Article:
Let’s explore the purpose of abs first before we discuss how to properly train them.

The abdominal muscles – or “core” muscles – wrap around your midsection and serve 3 primary functions:

  1. Protect your internal organs
  2. Provide postural support
  3. Assist with breathing

The second part of “having abs” is simply being able to see those abdominal muscles.

When people say “I want abs” they’re typically not saying: “I would like better posture and to exhale more efficiently”.

Not all.

People really “wanting abs” because being able to show off chiseled stomach muscles has somehow become sexy, or beautiful.

Can you see someone’s “abs” and yet these people are completely unhealthy or lack a strong core? Yes or Yes?

Can someone have a very healthy spine and core without being able to see “abs”? Yes ore Yes?

Either way, if you want to train your abs because you're adamant about seeing them, here's what I suggest:

  • Front planks
  • Side planks
  • Almost every kettlebell exercise that requires stabilizing the trunk, e.g. turkish-getups.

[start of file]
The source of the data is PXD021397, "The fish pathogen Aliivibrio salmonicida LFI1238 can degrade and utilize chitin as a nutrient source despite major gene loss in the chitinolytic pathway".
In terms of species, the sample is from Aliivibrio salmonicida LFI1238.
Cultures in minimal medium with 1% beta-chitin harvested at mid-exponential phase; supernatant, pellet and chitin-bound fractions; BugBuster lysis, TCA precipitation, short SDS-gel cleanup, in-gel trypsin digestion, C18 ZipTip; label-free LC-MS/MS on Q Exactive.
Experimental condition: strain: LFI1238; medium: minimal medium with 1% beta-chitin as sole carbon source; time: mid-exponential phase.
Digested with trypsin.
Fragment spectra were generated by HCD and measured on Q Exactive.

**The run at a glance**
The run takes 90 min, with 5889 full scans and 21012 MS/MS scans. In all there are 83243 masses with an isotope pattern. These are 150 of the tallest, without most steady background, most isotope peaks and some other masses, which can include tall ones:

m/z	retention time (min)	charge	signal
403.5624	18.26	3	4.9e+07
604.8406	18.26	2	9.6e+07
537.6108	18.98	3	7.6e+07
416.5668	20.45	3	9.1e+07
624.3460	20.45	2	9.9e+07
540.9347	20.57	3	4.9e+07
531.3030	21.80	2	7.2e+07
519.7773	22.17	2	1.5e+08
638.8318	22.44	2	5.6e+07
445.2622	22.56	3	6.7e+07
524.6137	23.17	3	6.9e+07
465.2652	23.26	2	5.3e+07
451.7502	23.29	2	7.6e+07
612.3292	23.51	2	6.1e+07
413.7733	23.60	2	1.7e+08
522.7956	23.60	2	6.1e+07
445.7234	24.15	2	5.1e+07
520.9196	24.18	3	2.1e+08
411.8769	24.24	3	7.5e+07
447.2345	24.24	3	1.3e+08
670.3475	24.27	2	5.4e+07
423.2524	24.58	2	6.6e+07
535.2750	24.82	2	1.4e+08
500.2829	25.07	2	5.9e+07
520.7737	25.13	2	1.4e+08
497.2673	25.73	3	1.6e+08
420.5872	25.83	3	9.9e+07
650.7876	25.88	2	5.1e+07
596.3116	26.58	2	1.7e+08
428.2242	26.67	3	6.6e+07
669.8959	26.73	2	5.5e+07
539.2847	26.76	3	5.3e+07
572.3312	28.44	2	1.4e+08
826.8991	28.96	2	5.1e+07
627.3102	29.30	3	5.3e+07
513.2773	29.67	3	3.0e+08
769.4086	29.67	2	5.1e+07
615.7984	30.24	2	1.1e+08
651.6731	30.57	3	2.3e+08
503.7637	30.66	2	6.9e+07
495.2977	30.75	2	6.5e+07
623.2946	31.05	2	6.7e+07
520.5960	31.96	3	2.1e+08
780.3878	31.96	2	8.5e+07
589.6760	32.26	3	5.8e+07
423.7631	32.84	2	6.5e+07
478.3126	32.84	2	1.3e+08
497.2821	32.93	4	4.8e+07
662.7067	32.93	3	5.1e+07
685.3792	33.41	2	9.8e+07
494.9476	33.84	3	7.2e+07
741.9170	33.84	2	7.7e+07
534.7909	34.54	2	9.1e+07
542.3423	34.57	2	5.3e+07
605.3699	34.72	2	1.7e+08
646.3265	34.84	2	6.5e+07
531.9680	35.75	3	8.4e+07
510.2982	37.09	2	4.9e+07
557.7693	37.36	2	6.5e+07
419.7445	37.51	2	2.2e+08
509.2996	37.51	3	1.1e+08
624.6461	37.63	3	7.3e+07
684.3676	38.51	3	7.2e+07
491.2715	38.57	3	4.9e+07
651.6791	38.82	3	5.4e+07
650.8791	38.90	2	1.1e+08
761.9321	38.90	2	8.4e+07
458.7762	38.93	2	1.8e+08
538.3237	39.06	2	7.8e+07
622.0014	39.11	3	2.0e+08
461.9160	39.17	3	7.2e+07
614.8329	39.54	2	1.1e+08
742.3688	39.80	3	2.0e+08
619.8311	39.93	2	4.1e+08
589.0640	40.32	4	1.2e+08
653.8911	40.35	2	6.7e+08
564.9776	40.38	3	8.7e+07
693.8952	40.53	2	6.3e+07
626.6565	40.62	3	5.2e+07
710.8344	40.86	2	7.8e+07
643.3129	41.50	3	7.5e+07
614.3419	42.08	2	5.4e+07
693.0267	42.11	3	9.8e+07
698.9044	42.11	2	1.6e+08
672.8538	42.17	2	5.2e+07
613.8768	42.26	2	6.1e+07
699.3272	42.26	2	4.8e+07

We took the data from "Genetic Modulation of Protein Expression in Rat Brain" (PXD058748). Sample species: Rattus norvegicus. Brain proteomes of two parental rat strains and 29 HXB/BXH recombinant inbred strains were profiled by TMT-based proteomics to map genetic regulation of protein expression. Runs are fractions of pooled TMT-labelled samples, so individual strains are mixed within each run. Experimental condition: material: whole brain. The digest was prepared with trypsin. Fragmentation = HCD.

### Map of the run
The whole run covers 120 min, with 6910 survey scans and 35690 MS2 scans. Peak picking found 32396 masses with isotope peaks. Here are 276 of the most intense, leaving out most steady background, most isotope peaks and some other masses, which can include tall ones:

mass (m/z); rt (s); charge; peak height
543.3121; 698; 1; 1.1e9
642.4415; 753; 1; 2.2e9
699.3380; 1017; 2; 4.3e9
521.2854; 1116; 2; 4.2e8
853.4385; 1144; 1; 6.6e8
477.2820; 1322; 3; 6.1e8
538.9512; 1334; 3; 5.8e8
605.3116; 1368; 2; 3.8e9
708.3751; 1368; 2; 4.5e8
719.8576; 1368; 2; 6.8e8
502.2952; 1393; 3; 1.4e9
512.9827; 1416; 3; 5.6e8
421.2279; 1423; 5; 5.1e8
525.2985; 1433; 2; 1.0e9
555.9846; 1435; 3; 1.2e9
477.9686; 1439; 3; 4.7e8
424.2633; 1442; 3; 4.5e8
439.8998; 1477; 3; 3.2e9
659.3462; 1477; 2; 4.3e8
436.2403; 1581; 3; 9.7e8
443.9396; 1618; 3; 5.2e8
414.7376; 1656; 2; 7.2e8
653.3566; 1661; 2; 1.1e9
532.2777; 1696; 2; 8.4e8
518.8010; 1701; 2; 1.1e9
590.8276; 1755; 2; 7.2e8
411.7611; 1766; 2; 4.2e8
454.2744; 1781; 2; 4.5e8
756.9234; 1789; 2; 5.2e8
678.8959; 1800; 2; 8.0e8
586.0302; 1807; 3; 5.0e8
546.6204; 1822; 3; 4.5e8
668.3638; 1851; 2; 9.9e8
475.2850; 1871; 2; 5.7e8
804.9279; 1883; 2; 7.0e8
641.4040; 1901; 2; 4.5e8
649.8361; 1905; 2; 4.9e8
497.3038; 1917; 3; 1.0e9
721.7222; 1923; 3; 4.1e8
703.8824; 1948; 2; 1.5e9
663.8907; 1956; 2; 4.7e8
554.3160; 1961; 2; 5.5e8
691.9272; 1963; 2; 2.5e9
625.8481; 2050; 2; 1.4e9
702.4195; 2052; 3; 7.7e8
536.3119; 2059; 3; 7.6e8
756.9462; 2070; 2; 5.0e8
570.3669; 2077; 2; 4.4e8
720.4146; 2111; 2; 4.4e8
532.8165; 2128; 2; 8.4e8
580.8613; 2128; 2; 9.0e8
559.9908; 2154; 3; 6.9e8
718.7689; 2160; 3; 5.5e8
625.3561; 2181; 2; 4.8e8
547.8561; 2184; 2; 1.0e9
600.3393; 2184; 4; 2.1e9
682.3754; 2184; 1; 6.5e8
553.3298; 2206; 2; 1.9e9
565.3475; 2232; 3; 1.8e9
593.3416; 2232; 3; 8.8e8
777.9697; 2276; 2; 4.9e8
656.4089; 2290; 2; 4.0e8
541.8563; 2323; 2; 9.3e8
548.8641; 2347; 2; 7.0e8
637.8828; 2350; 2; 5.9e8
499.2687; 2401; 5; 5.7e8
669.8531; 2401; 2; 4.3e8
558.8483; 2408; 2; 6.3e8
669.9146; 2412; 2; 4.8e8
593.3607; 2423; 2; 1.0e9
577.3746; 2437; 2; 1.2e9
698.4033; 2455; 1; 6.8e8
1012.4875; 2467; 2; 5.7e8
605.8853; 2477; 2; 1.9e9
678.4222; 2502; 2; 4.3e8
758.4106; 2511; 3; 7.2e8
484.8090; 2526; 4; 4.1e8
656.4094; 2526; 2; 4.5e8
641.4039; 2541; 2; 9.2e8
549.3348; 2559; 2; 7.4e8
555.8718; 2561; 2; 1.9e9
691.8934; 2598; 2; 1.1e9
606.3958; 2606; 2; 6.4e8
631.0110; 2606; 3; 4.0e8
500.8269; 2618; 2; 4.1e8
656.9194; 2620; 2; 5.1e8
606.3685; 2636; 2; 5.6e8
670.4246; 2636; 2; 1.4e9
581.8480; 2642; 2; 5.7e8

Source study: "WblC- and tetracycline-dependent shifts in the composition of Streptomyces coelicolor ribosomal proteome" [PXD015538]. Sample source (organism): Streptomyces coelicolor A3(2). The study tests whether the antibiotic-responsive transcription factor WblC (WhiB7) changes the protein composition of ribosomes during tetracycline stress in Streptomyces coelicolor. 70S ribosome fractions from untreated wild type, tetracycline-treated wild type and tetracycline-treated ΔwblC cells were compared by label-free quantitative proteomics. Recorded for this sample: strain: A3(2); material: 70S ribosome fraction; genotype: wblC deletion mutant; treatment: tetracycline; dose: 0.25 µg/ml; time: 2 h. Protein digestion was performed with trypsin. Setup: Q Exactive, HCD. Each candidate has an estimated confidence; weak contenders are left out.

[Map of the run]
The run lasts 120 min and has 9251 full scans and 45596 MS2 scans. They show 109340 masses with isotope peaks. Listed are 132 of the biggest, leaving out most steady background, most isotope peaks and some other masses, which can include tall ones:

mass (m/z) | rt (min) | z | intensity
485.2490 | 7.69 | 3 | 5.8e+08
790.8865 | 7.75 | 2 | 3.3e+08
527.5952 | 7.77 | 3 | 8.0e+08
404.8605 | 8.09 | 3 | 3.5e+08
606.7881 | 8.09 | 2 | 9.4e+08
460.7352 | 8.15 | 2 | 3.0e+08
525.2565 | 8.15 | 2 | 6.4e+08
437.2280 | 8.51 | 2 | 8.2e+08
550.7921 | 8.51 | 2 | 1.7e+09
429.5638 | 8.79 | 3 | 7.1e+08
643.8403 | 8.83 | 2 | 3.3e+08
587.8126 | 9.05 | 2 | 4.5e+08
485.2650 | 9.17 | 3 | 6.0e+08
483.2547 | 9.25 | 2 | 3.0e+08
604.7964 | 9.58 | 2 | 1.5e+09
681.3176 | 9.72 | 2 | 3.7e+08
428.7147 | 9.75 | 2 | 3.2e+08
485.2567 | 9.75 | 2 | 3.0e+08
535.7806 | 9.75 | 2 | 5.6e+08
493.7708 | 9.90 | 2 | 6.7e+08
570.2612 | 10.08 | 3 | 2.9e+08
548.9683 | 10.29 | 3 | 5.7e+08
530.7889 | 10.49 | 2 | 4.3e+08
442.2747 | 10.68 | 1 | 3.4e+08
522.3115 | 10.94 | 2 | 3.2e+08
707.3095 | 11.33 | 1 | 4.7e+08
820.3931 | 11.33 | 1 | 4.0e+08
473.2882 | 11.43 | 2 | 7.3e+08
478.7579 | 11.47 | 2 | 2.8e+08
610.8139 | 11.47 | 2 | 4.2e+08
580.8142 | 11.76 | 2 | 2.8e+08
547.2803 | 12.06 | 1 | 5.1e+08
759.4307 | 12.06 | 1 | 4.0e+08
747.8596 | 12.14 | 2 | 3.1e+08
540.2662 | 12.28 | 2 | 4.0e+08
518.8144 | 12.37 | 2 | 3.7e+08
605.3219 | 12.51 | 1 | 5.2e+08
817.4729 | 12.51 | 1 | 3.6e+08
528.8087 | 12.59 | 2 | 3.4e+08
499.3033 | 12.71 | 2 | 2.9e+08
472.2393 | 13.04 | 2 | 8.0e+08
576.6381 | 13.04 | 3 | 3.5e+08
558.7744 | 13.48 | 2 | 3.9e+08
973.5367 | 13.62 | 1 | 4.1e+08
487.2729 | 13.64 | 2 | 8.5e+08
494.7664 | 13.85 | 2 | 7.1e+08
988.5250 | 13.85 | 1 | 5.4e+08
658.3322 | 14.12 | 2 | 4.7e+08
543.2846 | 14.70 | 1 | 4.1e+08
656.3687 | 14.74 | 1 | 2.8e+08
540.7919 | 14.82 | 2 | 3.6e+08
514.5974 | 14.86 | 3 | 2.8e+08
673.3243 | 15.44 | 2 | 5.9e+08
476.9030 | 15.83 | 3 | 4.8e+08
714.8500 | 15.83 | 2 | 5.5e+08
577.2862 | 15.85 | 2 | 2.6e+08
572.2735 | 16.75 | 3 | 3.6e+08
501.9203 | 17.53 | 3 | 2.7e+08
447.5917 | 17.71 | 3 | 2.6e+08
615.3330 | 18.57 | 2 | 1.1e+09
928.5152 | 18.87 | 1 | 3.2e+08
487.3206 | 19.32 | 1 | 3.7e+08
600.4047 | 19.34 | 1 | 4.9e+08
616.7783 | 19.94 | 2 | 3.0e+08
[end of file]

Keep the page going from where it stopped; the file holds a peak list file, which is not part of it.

• Almost every large, heavy, compound movement (squats, deadlifts, press and pulls)
  • High Intensive Interval Training (abs are worked when you're breathing heavy!)

Final Thoughts

Humans are Amazing.

We can do amazing things and yes… we can do hundreds to thousands of sit-ups.

But that doesn't mean it's healthy.

If you want to make your “core” stronger, train it to do what you functionally want it to do, which is transfer power, not create it.

I get that any time we challenge pre-conceived notions or ways that we have been doing things for ever, it’s challenging.

This is something that I come across quite a bit in healthcare.

For many people, To change, means we are admitting we are wrong. That's hard.

I think of it like this: “If I don’t change, I am not learning and probably missing the bigger picture.”

Doctors used to think that bloodletting was a great way to pull disease out of someone's body.

Doctors also used to drill holes into peoples heads to relieve pressure from their headaches.

Doctors used to recommend Camel Cigarettes, because you know… they were healthier than other brands?

Doctors used to prescribe heroin to kids for their coughs?

Wouldn’t it be silly if we still did all the above knowing what we know now?

As we learn, we should change.